Social Media: most of us use it, but at what cost?

The most successful people in life always turn their phone on silent. And I say this without a grain of evidence. Think of it as more of a belief, than a proven fact. It makes sense though, right? After all, phone calls from your parents in the middle of that interview for that dream job, followed by a disastrously inappropriate ringtone, is the nightmare waiting to happen.

And here lies what many see as the heart of the problem with social media, it demands our attention, 24 hours a day, seven days a week. Not only does it distract us from everything else, but it also feeds our greatest insecurities, entangling our minds in unrealistic ideals of perfection, should such a term really exist.

Instagram has been blamed. My morning routine involves scrolling my feed, liking my friend’s post, tapping through stories and checking I haven’t lost any followers, or gained any without noticing – can you really be friends with someone you don’t follow on Instagram?

When I first downloaded the app, I was under the false impression it was the answer to most of my problems. I played rugby at school, but a slight frame combined with a disinclination to drink heavily made for automatic ostracization. I wanted to share aspects of my life that gave me more of a compatible identity with friends and family, I love my life, I feel comfortable in my body, I’d like to spread love to others.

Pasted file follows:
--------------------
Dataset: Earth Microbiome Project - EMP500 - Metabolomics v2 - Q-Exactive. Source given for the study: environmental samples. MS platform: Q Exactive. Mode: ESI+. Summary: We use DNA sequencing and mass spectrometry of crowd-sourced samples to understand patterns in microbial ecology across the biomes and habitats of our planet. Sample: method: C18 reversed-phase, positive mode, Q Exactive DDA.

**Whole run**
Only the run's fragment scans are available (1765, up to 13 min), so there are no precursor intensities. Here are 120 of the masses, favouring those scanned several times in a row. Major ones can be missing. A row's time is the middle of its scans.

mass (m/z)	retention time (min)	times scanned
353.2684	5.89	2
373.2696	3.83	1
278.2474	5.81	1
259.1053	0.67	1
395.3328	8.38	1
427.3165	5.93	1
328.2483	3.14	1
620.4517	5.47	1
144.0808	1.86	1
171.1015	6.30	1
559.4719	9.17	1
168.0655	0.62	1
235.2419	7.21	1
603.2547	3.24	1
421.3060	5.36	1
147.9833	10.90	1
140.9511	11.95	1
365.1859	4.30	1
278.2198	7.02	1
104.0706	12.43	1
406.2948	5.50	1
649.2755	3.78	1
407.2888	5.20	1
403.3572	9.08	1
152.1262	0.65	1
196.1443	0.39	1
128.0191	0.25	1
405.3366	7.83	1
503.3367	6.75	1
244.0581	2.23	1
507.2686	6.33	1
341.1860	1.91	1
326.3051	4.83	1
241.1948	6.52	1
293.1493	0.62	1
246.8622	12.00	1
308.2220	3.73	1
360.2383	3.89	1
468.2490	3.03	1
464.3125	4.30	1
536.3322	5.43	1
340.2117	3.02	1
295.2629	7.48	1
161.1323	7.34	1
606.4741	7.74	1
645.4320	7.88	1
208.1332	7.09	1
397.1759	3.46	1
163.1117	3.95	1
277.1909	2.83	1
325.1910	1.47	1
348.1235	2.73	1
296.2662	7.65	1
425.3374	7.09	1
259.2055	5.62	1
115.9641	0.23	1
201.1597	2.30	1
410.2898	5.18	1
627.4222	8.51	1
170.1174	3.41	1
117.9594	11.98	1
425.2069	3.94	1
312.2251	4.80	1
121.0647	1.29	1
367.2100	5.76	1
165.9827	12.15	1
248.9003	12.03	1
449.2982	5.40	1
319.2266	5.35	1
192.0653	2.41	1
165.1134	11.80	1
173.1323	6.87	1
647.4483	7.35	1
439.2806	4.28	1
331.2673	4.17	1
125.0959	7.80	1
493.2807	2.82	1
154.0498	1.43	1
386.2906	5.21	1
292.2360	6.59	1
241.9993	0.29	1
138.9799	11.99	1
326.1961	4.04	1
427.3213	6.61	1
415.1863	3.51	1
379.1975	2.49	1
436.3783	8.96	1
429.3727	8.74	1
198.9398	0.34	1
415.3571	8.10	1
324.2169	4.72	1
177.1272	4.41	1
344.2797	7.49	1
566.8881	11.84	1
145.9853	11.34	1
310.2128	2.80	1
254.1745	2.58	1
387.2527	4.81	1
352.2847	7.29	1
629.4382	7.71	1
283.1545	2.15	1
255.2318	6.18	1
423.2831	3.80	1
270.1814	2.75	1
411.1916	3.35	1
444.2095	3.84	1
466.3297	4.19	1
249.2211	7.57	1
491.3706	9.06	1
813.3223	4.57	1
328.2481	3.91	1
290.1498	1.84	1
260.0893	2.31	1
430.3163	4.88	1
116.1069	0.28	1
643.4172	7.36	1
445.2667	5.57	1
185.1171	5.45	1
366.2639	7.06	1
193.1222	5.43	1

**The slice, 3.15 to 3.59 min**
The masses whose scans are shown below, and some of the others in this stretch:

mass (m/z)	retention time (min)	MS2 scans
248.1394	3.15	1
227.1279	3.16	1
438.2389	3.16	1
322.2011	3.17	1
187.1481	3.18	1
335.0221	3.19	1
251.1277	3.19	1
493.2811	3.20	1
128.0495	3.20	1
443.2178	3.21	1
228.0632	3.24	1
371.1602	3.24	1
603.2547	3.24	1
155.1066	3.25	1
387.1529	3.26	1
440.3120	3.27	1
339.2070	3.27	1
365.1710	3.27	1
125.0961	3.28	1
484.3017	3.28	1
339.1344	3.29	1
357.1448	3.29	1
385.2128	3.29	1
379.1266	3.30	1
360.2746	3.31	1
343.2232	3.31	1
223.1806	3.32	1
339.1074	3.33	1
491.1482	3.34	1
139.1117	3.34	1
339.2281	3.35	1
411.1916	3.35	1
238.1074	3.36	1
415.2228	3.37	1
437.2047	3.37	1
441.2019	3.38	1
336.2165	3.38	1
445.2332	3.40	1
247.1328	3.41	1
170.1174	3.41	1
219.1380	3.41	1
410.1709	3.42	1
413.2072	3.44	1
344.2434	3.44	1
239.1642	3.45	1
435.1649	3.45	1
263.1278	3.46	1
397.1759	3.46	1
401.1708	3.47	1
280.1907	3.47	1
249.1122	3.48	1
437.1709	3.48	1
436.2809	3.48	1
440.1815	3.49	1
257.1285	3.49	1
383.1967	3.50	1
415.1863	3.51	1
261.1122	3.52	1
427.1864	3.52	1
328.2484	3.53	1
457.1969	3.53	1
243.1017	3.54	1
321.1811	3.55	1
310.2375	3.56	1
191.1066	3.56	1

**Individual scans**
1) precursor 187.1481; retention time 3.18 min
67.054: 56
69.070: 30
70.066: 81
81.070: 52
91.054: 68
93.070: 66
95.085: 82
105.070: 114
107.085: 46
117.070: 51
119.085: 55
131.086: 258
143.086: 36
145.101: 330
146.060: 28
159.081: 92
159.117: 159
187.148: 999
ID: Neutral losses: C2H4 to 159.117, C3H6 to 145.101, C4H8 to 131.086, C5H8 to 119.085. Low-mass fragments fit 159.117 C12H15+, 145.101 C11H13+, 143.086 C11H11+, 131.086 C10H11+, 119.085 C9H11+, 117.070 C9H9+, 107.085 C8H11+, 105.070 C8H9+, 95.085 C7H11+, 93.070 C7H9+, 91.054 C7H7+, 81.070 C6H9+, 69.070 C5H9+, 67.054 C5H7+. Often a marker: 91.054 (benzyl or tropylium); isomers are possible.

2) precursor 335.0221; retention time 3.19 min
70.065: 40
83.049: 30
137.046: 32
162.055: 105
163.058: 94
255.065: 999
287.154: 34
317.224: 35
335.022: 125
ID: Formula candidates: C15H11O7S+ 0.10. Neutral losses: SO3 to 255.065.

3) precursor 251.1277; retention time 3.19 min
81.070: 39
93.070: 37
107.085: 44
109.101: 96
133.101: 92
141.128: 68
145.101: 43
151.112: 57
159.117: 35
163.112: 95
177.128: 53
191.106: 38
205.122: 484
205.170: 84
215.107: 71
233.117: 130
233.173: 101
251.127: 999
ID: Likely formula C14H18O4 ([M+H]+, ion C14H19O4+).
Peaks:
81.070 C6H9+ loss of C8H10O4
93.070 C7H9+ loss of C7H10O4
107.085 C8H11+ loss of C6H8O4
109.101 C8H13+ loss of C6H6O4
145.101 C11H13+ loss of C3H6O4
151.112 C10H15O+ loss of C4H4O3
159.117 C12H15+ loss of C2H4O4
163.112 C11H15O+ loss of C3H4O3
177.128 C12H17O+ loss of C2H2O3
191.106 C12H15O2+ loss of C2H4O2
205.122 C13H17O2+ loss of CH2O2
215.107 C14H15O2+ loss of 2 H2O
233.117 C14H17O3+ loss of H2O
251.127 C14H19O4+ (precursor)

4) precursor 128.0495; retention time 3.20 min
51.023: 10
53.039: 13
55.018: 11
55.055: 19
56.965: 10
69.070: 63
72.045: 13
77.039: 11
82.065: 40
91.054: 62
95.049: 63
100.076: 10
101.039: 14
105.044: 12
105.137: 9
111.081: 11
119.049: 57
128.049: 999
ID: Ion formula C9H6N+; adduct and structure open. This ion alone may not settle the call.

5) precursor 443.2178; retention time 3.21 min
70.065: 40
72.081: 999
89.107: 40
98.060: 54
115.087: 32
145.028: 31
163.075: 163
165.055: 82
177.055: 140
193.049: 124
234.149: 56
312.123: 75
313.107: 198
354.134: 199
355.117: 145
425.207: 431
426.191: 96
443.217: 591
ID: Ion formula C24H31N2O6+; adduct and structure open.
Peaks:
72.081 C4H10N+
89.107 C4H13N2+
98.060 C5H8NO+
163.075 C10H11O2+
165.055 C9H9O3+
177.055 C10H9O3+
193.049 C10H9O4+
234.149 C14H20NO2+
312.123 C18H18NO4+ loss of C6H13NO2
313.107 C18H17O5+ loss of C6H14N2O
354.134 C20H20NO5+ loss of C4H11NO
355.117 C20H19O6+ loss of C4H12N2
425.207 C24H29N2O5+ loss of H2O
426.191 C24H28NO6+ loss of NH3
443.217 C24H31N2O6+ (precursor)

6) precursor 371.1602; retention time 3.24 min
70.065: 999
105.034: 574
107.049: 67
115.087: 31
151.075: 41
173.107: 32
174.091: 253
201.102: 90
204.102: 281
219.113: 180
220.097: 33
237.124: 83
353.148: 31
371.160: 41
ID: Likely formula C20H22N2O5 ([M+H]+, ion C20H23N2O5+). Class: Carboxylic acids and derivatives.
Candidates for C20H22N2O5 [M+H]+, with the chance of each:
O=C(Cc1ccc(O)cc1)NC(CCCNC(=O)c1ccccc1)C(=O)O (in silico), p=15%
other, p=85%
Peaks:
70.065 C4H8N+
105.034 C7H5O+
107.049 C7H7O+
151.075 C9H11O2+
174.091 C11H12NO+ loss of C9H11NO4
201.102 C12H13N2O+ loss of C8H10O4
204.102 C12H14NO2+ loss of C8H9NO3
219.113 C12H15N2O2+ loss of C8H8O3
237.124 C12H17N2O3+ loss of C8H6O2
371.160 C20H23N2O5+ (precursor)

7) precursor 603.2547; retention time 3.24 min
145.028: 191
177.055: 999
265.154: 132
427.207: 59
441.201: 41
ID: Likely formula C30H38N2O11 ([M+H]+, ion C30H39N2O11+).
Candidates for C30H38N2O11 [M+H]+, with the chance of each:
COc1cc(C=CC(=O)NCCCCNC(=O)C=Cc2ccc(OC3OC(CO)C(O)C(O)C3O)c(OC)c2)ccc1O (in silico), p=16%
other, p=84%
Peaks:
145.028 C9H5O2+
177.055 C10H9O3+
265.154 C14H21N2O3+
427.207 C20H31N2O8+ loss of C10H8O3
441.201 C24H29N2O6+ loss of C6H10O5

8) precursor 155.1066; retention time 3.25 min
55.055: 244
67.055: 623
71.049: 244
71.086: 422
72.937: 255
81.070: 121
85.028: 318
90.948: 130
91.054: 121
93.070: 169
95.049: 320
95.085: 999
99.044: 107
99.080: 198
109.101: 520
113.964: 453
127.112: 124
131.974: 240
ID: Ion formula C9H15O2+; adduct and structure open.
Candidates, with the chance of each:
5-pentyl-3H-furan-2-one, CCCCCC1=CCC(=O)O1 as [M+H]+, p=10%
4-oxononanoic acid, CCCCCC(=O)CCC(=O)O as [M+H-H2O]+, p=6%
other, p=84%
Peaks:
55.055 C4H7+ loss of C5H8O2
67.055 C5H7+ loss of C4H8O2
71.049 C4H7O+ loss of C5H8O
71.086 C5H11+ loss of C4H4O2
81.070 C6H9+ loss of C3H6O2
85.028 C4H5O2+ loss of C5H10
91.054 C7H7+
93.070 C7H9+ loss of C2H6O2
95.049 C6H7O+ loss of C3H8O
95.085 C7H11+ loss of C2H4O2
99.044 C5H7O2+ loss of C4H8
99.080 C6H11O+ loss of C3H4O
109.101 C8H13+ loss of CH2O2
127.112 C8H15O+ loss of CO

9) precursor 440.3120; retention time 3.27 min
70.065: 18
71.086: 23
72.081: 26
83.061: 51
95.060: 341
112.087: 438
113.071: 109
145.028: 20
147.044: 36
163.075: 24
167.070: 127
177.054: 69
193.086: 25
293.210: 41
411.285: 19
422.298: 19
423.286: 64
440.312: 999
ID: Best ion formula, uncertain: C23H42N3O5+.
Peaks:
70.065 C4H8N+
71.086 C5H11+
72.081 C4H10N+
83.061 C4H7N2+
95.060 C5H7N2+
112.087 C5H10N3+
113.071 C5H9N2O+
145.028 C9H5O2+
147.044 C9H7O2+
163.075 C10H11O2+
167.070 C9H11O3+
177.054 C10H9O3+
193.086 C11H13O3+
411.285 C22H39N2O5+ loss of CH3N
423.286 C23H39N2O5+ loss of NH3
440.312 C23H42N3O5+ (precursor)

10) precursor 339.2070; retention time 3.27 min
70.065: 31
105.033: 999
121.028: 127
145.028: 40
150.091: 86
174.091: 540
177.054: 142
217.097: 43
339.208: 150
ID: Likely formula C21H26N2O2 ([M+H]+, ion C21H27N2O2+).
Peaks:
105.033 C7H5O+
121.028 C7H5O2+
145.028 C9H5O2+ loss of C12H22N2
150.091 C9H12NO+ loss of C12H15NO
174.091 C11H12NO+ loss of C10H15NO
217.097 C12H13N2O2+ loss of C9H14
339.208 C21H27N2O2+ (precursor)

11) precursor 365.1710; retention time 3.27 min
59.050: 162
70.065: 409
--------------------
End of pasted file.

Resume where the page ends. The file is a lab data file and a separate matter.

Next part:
The truth was another story. Instead of improving my mental health, allowing me to recover from what would later become a severe mental health crisis, my desire to dress up the truth was destroying me, bit by bit. I kept my account after being admitted to a mental health hospital.

In fact, I’ve kept my account ever since. I also use Twitter, Snapchat and Linkedin to keep in touch with friends as well as professional contacts despite geographical distance. 

Truth be told, I still believe in the positive power of social media. It can change perceptions for the better, reverse stereotypes and improve lives. But all too often, it has become a false source of comfort I once believed could protect me from myself. At least I now know social media doesn’t define me, or anyone else. I sometimes wonder if, in spite of intending to make the world a more tolerant place, social media has instead made us all far more vulnerable. Last week Twitter cracked down on abuse and trolling by introducing a safety mode to silence abuse. 

Speaking from experience, I believe one of the greatest threats stem not merely from abusers per se, but rather ordinary people – friends and family – who log their lives and spread their philosophy with little knowledge of the consequences. 

Perfection is false. Our imperfections are the most perfect aspects of ourselves. And bringing the world closer together sounds like a worthy ideal, but has it brought the world too close together? Do we need more space? Finally if we do, in the context of an ever digitalising world, how do we find it?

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Sam Gordon Webb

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January 2022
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The University of East Anglia’s official student newspaper. Concrete is in print and online.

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